Seeking Alpha
What is your profession? ×
Profile| Send Message|
( followers)
Step back to news from one year ago and you will be reading about how the inverted yield curve made a challenging environment for the big banks to drive earnings. Of course it was just last summer when the yield curve became inverted. Today’s big news: as of just days ago the yield curve is no longer inverted. This is a trend that will create good future news headlines for banks such as Bank of America (NYSE:BAC), Wachovia (NASDAQ:WB) and Citigroup (NYSE:C).

In the 5 plus years since 9/11, Bank of America’s PE ratio has fluctuated between 9 and 13. Interestingly enough, every year since 9/11 the PE has hit a low of 9 or 10. Every year the PE has also hit a high of 12 or 13. The current forward PE for Bank of America is 9.5, putting it at the low end of that range. If Bank of America’s fundamental valuation trend continues into the 6th year in a row, and the PE hits 12 or 13 over the next year, then expect the price of Bank of America stock to run into the mid $60s. From the current price of $50.26, this would generate a 25% - 35% one year return on investment for the patient investor.

Of course, this enviable return for Bank of America stockholders is over and above returns from dividends. Bank of America currently carries a 4.5% dividend yield – the highest dividend rate among its peers. Since 9/11, Bank of America has steadily and consistently increased its dividend yield. In fact, the dividend has doubled in 5 years. If their consistent dividend increase performance repeats itself, big news will be coming in just a few months. Based on Friday’s stock price, the trend of annual dividend increases could push the dividend yield over 5% as early as this fall. This consistent dividend performance and the low forward PE create a substantial buffer to the downside risk. Should the stock drop, the anticipation of the dividend increase in a few months will likely provide the catalyst for recovery.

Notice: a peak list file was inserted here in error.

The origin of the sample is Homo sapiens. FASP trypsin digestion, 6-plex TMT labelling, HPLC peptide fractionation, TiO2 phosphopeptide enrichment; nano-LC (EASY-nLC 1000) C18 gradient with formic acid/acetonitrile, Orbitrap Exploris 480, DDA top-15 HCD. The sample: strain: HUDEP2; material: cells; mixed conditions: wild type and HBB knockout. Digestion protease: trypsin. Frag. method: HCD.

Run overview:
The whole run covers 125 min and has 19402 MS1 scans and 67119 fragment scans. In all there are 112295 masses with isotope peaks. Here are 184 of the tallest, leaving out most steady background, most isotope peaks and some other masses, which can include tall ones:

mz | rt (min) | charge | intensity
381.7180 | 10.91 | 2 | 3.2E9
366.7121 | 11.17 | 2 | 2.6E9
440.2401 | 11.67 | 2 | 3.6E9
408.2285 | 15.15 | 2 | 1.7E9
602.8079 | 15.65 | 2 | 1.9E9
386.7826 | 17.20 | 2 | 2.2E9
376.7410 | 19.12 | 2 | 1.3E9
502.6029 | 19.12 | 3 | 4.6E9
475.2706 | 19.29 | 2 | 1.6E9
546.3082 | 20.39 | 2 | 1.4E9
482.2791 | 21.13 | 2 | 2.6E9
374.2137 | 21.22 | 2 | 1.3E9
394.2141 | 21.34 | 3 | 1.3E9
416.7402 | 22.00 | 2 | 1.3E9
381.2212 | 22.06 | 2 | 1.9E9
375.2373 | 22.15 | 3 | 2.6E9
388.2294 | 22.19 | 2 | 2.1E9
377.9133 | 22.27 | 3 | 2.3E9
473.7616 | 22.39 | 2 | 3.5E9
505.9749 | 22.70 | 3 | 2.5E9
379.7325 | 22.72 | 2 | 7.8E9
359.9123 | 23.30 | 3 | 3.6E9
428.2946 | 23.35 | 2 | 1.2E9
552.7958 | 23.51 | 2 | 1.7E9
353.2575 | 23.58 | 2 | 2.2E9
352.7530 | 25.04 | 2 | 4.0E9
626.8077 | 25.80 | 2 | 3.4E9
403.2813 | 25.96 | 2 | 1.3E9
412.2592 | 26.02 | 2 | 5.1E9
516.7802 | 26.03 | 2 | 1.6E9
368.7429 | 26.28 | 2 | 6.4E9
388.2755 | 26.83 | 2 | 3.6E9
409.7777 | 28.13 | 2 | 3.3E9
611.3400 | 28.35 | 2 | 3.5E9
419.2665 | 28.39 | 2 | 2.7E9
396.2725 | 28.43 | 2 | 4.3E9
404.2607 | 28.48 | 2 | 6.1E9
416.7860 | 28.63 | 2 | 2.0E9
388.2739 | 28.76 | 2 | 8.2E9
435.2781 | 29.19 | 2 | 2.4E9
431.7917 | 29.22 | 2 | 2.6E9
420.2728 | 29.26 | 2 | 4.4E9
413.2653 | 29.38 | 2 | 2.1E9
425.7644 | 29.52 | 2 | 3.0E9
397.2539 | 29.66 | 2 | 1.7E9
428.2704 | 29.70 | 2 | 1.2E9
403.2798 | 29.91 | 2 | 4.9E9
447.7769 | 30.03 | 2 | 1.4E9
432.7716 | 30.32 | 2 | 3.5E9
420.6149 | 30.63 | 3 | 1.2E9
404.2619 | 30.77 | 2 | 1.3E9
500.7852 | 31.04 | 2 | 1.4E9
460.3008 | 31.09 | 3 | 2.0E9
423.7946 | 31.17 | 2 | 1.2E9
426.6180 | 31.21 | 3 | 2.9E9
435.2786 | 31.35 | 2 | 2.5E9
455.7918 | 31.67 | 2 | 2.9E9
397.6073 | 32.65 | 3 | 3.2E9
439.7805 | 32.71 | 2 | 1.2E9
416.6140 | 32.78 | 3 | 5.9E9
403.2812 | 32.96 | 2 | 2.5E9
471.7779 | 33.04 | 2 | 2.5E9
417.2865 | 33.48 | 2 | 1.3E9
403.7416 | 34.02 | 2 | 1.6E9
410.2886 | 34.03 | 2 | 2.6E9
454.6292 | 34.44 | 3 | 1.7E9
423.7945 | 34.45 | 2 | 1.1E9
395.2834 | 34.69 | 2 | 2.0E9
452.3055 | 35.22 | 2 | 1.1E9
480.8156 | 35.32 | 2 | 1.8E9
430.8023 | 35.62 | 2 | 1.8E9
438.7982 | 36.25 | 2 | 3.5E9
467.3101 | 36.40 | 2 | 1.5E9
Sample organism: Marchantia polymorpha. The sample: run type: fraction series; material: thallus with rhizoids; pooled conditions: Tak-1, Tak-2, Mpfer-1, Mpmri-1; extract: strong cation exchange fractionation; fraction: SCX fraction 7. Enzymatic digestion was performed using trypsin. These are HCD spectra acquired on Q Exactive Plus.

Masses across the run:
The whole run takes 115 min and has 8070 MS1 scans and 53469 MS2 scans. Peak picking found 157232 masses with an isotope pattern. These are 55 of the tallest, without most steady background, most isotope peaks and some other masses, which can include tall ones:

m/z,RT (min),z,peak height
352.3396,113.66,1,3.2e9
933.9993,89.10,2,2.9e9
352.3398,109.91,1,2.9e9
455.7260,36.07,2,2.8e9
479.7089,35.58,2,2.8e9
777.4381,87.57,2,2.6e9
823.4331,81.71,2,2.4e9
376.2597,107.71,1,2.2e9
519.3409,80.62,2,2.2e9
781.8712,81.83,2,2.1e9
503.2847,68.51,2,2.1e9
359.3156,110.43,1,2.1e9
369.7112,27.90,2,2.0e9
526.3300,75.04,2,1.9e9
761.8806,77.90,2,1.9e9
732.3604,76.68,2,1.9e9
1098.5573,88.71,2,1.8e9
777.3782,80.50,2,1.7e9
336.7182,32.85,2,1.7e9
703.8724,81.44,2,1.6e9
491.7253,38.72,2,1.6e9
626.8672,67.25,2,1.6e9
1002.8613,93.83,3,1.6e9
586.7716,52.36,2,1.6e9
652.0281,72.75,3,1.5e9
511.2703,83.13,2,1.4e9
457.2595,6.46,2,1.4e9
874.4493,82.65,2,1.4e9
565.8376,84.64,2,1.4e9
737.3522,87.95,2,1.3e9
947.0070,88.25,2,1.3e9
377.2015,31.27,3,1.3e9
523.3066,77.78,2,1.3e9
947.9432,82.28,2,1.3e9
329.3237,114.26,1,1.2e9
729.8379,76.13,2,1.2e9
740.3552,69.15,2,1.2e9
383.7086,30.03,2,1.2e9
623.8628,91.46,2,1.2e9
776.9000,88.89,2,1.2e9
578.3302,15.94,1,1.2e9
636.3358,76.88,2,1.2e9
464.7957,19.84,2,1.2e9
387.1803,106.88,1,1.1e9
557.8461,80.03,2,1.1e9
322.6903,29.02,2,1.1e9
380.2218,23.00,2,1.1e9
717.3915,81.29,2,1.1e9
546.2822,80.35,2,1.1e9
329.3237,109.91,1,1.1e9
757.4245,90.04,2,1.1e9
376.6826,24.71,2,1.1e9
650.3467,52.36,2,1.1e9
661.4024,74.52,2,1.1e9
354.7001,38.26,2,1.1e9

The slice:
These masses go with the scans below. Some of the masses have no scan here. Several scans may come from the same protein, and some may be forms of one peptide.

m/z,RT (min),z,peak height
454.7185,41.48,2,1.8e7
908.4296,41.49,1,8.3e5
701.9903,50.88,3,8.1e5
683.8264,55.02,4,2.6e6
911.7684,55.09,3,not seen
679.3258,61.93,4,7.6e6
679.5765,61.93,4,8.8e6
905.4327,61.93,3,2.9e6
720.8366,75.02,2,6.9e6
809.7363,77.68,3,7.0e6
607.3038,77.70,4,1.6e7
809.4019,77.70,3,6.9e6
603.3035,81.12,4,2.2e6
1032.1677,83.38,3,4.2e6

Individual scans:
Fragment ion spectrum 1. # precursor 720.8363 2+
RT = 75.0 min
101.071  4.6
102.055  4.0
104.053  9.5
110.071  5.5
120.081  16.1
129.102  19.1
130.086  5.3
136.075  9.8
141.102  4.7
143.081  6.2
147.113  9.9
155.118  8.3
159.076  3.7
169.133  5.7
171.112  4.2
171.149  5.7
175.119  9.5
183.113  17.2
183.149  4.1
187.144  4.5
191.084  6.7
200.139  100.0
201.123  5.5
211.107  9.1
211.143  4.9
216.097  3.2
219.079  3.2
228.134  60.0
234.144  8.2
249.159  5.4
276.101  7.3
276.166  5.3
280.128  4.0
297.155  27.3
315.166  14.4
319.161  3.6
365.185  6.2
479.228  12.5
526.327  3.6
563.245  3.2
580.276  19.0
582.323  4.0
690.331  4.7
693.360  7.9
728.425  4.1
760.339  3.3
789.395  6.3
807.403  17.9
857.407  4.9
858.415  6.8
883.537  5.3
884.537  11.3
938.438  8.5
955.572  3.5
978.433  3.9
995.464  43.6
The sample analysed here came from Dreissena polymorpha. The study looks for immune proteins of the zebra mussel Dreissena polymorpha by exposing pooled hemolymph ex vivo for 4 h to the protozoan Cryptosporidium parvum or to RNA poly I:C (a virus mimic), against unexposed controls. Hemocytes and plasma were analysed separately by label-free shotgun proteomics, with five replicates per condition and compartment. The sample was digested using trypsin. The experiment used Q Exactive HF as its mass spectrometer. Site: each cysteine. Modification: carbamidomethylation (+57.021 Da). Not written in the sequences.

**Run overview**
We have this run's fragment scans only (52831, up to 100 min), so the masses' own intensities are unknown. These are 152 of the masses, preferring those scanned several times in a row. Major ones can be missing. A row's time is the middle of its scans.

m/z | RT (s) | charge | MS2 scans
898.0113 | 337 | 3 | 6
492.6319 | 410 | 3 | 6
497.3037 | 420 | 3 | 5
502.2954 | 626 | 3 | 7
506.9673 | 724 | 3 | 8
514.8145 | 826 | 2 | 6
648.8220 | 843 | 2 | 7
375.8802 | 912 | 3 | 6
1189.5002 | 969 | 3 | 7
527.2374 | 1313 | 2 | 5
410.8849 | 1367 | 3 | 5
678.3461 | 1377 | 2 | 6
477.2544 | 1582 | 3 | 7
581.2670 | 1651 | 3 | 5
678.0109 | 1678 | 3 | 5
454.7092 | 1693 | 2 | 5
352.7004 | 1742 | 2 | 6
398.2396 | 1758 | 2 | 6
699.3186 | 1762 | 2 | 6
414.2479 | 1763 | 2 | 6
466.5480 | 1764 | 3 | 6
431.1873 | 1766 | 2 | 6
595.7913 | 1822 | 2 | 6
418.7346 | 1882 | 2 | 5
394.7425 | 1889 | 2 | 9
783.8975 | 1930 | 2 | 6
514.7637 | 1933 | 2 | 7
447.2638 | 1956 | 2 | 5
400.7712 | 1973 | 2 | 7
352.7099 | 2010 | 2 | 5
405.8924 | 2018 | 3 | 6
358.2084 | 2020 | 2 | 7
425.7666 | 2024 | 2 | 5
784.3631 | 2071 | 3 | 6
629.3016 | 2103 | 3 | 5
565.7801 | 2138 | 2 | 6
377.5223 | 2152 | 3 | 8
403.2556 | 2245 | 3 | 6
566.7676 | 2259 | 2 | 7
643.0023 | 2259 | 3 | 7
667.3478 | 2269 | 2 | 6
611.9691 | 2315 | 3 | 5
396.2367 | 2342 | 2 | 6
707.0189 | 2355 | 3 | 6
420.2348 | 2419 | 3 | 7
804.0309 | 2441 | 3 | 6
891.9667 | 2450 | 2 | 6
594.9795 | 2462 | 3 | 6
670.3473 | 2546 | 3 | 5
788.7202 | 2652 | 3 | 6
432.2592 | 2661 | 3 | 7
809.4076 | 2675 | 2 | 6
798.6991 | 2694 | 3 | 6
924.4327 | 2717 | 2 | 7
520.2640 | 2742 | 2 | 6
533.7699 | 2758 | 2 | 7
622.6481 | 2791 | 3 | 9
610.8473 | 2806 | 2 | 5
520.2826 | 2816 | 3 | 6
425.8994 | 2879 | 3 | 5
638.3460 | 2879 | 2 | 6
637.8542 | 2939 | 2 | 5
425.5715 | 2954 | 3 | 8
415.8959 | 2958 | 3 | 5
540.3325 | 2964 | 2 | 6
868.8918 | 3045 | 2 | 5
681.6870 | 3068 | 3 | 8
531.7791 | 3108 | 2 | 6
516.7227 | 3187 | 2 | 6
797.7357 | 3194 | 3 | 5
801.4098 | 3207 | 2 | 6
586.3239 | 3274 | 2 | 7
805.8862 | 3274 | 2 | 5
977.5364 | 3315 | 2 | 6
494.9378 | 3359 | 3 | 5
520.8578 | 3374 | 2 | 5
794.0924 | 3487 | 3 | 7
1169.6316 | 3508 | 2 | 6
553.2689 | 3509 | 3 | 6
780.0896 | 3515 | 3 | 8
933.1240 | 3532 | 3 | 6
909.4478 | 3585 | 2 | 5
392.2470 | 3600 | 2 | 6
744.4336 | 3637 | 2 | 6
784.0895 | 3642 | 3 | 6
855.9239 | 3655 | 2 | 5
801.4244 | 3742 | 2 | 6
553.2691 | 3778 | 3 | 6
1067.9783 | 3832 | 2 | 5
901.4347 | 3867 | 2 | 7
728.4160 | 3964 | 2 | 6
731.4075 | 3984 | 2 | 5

Interestingly enough, Bank of America never ends up on the list of growth stocks. Yet at the end of 2001, the year that Ken Lewis became the CEO of Bank of America, the company earned $2.09. Next year Bank of America is projected to earn $5.28. Assuming they continue to hit their numbers, this is a CEO that knows how to generate an annual compound growth rate for investors of over 15%. By convention, stocks are usually separated into either Value stocks, Growth stocks or Growth and Income. By all accounts, Bank of America deserves the right to be put into a new category of Value, Growth and Income stocks.

Now that Bank of America is one of, if not the, largest bank in the US, concerns are being raised about the ongoing growth potential of Bank of America. Fortunately, it is a big world out there, and no one has told Ken Lewis that he can’t have a big piece of it for his stockholders.

Disclosure: Author has a long position in BAC

BAC 1-yr chart